Death Note is about a student that decides who lives and who dies, playing god through the use of an otherworldly notebook. Tomie, the first published work of Horror Manga legend Junji Ito, is about a student who drives everyone who sees her to madness, violence, and body horror. Even Ring, Grunge, and other similar stories all deal with a ghost youth or child. That reflects part of the Japanese culture of their society getting older and the lack of young to take over. It’s also part of their reason for the robotics push but robots are always played in a hopeful light in comparison.

Japan also has the whole Animism concept in their folklore and spiritual beliefs, where everything has a spirit and they play off that mythology a lot. For example, a spirit might go evil because someone destroyed its home or they might take human form and fall in love with someone such as the fox spirits/kitsune. If their lover dies or is unfaithful the spirit will take revenge or cause havoc. Spirited Away deals with a bunch of those kinds of spirits. Princess Mononoke does this as well.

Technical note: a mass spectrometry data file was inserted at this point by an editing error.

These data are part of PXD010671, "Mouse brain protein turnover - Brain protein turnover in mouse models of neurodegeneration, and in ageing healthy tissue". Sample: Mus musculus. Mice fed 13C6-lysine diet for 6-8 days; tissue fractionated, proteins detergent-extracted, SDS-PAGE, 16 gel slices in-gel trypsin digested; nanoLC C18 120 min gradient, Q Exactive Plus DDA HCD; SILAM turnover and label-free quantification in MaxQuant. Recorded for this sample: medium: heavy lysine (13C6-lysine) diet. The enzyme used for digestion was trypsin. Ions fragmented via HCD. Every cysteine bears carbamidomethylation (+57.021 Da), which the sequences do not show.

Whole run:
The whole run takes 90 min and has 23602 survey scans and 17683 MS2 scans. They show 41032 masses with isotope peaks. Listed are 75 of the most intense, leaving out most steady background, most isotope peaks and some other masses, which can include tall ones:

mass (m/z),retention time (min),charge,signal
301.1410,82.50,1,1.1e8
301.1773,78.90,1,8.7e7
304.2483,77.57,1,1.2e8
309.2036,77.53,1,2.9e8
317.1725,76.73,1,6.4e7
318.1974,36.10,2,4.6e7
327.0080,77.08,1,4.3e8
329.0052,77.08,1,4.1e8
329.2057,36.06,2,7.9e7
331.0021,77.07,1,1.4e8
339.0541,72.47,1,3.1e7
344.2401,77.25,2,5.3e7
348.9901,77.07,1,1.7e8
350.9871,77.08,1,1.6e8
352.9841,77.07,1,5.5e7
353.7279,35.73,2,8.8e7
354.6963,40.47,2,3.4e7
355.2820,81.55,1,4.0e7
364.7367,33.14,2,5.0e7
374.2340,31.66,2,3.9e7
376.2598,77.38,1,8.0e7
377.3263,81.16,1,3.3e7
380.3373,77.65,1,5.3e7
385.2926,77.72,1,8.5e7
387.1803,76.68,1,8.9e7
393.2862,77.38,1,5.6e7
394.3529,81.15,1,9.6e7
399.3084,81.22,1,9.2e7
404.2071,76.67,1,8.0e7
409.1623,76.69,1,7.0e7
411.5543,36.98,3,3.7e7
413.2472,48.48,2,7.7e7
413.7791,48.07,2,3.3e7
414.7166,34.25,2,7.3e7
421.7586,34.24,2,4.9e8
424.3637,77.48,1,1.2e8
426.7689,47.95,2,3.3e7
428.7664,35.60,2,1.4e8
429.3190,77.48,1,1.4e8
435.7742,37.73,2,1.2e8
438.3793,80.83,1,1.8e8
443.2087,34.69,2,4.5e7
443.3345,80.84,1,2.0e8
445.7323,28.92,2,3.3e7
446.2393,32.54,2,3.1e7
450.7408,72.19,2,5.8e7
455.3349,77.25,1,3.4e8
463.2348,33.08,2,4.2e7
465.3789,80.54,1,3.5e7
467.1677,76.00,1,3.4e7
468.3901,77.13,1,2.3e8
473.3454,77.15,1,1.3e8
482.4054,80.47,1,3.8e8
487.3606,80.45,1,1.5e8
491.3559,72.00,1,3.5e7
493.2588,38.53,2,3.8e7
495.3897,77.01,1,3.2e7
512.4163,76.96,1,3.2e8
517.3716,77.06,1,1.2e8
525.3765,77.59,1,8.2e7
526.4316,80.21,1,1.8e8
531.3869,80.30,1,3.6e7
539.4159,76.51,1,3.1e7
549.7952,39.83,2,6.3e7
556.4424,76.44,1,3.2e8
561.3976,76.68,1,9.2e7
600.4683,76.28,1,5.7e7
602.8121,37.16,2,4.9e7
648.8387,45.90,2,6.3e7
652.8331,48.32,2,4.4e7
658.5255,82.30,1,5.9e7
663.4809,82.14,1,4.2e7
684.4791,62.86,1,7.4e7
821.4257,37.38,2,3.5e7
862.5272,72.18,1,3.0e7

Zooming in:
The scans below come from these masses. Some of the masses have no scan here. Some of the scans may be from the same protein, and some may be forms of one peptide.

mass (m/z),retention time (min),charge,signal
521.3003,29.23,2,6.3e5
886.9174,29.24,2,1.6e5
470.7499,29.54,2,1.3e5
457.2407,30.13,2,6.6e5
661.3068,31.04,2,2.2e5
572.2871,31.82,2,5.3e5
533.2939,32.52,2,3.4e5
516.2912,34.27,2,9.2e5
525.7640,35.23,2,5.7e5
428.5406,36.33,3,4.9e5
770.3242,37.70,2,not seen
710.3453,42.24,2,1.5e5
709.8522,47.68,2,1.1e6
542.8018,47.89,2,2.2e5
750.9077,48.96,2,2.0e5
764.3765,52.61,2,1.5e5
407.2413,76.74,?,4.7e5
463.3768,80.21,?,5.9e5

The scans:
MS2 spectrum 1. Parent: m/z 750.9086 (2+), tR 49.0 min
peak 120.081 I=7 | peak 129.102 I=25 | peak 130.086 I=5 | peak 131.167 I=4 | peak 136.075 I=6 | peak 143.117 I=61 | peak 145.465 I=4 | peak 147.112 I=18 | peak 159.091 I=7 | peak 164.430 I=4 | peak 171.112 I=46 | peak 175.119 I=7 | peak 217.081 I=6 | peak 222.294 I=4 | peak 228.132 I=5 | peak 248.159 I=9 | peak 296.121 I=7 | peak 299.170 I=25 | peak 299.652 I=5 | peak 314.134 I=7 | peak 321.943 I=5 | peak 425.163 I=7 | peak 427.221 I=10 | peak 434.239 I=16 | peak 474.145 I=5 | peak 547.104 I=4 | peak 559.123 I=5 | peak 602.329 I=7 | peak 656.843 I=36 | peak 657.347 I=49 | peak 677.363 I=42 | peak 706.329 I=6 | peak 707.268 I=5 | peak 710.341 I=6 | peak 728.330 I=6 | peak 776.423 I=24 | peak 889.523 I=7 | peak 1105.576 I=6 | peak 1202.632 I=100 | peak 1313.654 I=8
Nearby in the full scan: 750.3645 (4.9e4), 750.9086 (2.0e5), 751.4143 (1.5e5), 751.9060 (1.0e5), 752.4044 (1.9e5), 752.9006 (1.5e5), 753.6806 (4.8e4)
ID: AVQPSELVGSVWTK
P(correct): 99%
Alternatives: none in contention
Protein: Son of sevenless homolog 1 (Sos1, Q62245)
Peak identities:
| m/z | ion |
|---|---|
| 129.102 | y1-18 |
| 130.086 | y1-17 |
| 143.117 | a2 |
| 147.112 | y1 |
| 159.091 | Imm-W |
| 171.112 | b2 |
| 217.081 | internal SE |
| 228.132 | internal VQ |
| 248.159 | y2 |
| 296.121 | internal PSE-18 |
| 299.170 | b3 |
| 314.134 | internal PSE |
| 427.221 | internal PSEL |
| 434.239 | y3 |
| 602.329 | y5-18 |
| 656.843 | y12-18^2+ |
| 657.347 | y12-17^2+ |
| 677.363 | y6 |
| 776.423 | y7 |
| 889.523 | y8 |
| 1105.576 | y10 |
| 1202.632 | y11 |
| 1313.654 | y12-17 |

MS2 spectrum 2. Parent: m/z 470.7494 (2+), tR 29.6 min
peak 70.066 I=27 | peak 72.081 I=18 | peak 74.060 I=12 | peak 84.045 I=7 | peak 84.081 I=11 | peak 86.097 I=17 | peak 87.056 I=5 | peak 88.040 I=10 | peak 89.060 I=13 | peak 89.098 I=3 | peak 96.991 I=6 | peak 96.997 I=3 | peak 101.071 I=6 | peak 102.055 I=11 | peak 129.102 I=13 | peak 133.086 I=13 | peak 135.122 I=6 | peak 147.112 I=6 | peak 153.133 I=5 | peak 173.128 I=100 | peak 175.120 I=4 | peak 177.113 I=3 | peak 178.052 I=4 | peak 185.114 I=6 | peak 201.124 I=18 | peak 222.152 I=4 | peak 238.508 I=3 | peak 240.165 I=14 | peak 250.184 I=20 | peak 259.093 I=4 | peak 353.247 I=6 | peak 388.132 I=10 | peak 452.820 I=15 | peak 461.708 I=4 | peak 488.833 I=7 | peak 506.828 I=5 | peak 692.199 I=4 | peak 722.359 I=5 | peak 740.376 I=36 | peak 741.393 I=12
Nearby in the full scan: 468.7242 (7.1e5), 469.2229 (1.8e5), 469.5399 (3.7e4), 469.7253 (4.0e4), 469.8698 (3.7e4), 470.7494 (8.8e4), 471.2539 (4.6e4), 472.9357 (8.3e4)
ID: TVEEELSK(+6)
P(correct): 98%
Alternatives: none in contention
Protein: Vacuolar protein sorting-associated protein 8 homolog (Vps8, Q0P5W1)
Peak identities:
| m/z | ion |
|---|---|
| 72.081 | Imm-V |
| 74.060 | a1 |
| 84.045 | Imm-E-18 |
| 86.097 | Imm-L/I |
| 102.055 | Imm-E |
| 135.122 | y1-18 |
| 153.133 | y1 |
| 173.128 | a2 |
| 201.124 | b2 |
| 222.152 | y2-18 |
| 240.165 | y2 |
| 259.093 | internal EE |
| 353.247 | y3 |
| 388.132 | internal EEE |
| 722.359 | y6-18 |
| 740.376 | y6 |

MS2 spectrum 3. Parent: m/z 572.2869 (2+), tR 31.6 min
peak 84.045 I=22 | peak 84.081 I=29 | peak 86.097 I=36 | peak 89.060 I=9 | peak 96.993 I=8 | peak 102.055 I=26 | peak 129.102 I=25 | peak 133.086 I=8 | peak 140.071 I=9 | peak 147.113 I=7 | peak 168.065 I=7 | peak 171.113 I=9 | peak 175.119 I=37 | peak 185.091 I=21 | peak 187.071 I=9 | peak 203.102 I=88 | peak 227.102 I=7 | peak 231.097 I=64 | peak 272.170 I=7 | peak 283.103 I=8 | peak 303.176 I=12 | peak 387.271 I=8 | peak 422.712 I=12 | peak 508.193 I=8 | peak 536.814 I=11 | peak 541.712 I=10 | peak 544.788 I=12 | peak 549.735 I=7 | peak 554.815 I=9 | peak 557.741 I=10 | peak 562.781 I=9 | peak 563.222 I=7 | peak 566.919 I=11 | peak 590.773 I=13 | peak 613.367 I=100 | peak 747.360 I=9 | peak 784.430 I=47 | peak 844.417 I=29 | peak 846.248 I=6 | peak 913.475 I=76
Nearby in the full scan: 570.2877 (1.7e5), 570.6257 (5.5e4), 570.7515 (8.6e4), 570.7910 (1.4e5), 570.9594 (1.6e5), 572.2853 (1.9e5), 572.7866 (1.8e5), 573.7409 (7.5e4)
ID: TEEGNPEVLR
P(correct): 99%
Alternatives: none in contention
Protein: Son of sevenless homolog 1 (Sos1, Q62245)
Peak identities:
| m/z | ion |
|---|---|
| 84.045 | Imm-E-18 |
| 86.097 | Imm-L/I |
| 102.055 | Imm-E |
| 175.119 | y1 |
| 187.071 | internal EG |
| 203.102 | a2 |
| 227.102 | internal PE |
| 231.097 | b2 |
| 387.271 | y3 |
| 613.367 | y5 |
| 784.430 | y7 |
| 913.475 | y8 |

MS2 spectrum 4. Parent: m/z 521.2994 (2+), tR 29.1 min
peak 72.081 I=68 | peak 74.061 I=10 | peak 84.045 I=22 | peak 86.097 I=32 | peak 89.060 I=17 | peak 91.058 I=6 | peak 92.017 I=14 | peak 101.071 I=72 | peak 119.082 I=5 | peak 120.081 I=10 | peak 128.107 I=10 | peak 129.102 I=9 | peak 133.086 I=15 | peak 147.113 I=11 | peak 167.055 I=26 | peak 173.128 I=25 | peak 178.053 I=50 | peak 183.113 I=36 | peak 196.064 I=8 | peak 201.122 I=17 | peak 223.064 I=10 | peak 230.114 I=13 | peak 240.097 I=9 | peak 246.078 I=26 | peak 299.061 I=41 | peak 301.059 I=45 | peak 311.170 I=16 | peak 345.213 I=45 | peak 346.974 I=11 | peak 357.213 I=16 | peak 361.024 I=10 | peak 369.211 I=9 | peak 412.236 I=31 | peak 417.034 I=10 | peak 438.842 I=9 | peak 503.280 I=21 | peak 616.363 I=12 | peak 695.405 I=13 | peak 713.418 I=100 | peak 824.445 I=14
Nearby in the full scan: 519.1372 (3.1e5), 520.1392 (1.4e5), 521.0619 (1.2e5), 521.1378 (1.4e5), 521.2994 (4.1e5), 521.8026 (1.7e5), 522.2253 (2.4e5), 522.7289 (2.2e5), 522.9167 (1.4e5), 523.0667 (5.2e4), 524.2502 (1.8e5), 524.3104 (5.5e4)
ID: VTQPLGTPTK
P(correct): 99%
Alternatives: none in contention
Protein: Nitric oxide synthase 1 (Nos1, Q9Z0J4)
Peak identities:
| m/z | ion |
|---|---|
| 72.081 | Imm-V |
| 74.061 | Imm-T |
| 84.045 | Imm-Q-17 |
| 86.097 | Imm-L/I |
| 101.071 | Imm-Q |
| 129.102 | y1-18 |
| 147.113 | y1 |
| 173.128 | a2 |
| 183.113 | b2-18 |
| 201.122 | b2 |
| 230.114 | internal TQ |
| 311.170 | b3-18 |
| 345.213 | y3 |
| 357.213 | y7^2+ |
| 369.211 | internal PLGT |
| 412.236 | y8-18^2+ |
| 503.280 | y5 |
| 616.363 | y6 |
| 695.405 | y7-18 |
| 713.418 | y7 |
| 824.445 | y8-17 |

The other thing is they use is demons from their own mythology which brings plenty of unique monsters that they can use in stories. Demons are a catch all term for usually malevolent monstrous entities that come in a variety of forms, shapes, and sizes but they are distinctly different from ghosts or yokai. 

A common Japanese Horror trope is that when an individual becomes obsessed with something they can take on a demonic form. The Ring is a good example of this. The Girl's hatred consumed her and turned her into a terrifying demon that killed with a videotape. The only other mythology I’ve encountered that comes close to this approach is Native American mythology with the Wendigo, which is a person that consumes human flesh and transforms into a monster that grows with each body they eat. Death Note explores this as well with the main character getting a book that lets him kill. He starts out by targeting criminals and eventually starts killing anyone that doesn't agree with him and his plan for world domination. He never takes on a form of a monster but definitely plays on the idea of the individual becoming the monster."

Interesting observations all around I would say and it would seem to track with my research. The real question is, how does one apply these elements to Horror gaming? Well, I am not entirely sure how to answer that immediately but let me tell you who can...Japanese Tabletop RPG designers.